"Any talk of compensation for the refugees and those temporarily displaced is possible only after the Georgian side pays for the damage caused," Abkhazia's Foreign Minister Sergei Shamba said, in an interview broadcast on the Georgian Rustavi-2 TV channel.
"Georgia should pay for the damage. A special commission has calculated the war damage inflicted upon Abkhazia. It stands at $11.5 billion in losses...., plus, we believe it's necessary to consider the economic losses caused by sanctions and the current blockade," he said.
However, Konstantin Gabashvili, chairman of the Georgian parliamentary committee on foreign relations, dismissed Shamba's demands. "It turns out that Georgia should pay those who celebrate that 350,000 people have been evicted from their homes, and their property sold. They [Abkhazian authorities] committed a crime against humanity, ethnic cleansing. And it's unclear what money they're talking about," he said.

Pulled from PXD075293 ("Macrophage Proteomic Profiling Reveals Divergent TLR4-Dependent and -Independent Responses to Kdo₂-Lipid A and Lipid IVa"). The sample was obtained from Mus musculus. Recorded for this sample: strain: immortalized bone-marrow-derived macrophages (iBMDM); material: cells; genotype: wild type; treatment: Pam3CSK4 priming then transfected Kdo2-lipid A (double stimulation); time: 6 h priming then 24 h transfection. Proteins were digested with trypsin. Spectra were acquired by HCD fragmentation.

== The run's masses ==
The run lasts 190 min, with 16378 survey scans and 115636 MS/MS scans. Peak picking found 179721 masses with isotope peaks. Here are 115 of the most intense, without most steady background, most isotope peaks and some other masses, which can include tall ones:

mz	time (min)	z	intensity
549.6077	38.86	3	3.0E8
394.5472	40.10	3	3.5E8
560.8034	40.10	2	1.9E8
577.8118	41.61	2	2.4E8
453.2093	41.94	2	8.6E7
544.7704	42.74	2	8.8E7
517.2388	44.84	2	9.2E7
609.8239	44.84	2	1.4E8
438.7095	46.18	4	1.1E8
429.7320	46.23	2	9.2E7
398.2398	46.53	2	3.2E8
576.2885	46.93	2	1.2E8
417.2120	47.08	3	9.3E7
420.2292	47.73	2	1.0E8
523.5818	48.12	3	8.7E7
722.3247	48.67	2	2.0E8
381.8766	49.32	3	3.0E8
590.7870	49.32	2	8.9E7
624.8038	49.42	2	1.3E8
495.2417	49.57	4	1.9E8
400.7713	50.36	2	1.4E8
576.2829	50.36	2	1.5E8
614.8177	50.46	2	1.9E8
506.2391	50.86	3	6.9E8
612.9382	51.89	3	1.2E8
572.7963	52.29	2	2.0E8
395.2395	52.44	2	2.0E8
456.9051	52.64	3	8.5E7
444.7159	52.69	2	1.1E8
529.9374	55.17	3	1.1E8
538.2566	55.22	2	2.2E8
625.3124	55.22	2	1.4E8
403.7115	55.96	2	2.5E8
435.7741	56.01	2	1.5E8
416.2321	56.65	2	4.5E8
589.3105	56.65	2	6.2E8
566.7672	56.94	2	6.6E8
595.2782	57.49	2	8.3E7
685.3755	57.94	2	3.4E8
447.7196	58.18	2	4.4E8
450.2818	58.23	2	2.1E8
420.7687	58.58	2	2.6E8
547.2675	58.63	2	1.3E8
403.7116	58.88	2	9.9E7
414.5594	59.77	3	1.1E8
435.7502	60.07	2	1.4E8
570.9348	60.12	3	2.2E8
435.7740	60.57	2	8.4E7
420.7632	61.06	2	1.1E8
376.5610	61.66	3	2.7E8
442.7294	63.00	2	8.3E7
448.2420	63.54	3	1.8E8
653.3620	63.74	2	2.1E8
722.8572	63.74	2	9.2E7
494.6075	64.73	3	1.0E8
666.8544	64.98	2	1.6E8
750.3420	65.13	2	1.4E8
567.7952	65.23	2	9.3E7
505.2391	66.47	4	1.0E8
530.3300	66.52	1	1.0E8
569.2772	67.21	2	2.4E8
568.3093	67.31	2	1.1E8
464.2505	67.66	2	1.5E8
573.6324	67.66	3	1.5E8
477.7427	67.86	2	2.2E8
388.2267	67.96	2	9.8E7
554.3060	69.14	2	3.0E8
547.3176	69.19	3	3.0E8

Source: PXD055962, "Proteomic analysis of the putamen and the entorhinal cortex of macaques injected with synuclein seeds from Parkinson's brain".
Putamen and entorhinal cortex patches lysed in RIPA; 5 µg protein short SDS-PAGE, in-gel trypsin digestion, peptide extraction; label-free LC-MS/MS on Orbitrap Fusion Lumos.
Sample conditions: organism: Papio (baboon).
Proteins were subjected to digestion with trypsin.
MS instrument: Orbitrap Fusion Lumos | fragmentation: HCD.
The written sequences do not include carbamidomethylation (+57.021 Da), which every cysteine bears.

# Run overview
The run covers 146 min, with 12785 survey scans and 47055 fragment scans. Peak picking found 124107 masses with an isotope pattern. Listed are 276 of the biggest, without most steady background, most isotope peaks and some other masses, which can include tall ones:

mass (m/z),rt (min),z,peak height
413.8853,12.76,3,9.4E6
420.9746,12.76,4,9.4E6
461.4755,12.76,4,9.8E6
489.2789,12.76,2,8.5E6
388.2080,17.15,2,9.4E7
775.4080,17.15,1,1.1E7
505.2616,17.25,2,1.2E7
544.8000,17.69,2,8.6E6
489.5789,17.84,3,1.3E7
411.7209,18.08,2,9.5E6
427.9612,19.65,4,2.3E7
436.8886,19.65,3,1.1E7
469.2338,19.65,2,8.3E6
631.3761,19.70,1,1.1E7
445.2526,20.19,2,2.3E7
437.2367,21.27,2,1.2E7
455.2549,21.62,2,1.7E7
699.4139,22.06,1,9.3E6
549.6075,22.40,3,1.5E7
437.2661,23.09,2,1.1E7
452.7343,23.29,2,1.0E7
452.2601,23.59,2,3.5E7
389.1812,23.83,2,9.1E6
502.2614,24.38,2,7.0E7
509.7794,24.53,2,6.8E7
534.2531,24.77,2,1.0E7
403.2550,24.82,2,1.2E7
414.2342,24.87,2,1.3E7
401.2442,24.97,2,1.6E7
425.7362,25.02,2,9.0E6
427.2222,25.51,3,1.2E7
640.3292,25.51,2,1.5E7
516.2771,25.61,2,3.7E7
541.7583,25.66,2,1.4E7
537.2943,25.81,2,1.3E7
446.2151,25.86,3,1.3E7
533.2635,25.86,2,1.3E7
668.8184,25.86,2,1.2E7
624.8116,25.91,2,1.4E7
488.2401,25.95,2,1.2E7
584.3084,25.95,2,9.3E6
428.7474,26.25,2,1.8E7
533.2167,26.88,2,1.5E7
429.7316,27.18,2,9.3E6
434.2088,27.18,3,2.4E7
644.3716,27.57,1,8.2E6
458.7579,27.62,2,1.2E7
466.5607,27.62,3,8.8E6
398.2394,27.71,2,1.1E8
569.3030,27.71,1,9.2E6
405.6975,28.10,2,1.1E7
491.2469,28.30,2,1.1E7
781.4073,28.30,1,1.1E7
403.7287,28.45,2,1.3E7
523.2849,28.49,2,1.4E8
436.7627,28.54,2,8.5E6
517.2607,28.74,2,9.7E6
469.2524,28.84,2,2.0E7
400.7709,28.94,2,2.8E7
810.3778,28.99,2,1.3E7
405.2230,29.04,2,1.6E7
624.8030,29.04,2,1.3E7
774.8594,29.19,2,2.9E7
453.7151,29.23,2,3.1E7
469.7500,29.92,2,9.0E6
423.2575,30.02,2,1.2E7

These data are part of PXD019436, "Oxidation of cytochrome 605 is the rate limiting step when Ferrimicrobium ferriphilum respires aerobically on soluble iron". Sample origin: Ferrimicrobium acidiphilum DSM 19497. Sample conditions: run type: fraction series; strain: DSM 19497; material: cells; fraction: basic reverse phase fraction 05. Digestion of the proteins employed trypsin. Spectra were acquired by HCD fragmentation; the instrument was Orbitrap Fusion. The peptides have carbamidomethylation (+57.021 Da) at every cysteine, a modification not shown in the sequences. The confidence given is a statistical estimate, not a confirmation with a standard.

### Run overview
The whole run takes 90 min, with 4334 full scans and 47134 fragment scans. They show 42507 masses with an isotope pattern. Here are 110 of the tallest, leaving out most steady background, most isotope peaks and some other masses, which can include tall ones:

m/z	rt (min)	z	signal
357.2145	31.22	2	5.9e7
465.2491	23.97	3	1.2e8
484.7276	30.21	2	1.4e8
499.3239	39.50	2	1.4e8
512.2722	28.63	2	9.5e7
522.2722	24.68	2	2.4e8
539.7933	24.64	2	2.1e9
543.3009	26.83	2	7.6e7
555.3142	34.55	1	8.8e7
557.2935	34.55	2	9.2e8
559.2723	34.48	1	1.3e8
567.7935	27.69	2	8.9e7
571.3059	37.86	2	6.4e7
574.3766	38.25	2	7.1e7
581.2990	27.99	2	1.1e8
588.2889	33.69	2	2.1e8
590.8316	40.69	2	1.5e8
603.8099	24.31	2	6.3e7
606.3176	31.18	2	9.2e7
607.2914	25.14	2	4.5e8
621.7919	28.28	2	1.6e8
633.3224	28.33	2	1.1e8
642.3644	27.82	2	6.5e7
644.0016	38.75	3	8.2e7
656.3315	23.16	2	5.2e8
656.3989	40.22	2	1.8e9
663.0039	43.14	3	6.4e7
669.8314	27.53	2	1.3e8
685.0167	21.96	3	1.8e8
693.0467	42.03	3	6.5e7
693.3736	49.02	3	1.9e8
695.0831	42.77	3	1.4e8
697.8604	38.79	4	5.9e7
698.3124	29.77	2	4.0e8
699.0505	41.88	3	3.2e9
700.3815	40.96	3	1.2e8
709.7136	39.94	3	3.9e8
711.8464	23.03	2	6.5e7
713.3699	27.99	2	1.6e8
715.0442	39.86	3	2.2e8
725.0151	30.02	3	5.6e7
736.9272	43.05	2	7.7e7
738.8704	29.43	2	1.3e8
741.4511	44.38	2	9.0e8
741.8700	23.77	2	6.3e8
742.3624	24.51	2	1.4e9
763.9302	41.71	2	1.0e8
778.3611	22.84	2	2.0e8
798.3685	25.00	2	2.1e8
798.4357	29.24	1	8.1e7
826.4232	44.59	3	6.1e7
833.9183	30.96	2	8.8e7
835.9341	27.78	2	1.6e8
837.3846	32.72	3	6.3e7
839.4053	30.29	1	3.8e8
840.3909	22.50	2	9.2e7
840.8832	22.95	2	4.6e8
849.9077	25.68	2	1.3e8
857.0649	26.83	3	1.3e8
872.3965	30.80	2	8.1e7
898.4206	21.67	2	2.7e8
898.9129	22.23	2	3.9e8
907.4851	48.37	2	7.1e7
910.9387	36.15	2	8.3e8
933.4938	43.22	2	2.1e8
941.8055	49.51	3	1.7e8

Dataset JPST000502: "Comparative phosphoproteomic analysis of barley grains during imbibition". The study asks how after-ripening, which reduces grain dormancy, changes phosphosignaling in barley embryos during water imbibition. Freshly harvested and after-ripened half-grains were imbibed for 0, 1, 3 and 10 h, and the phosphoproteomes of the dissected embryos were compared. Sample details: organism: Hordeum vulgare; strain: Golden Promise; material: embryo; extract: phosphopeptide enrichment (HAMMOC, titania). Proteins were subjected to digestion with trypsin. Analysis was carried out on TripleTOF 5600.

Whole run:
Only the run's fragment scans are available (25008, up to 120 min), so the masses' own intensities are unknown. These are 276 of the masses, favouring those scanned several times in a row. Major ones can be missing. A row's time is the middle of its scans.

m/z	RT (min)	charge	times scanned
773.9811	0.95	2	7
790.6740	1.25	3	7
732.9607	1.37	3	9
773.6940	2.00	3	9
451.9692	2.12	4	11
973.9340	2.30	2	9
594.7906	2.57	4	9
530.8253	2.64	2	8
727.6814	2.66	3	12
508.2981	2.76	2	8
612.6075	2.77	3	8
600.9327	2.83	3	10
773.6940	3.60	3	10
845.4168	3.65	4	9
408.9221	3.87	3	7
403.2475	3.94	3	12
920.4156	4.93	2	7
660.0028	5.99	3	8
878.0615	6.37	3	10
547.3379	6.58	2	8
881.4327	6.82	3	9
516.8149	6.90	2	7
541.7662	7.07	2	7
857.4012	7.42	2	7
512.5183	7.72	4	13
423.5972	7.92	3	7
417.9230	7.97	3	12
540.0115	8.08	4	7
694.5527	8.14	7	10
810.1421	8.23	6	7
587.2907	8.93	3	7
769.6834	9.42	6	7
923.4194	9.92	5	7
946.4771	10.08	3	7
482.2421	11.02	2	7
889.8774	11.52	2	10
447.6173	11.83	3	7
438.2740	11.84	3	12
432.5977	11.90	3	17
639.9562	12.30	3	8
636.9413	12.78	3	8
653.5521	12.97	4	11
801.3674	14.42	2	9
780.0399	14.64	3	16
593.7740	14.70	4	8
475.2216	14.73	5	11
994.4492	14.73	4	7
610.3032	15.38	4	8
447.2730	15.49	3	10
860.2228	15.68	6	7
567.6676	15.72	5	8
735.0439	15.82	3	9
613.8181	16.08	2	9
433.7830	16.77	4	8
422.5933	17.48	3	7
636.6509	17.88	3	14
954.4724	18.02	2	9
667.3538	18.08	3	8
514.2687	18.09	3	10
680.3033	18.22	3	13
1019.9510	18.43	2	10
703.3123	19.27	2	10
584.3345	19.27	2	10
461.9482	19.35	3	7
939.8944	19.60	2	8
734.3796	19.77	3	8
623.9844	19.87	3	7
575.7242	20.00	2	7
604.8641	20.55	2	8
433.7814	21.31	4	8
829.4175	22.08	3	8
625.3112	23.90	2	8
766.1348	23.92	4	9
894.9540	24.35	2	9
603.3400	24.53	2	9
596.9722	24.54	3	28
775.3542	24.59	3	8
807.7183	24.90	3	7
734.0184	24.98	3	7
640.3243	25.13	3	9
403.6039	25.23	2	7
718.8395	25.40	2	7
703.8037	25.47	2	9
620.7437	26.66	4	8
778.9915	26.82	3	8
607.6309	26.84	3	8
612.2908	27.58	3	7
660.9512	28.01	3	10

Russian peacekeepers have been stationed in secessionist Abkhazia since the bloody conflict started in 1992. The peacekeepers' continued presence in the province has been a cause of tension between Russia and Georgia, which accuses Moscow of backing the separatists.
Add to blog
You may place this material on your blog by copying the link.
Iran has been a central Russian ally in the Middle East, despite considerable tensions between the two. But by renewing dialogue with the West, the new Iranian leadership has chosen another direction. The shifting terrain in the region creates new strategic, political and economic challenges for Russia.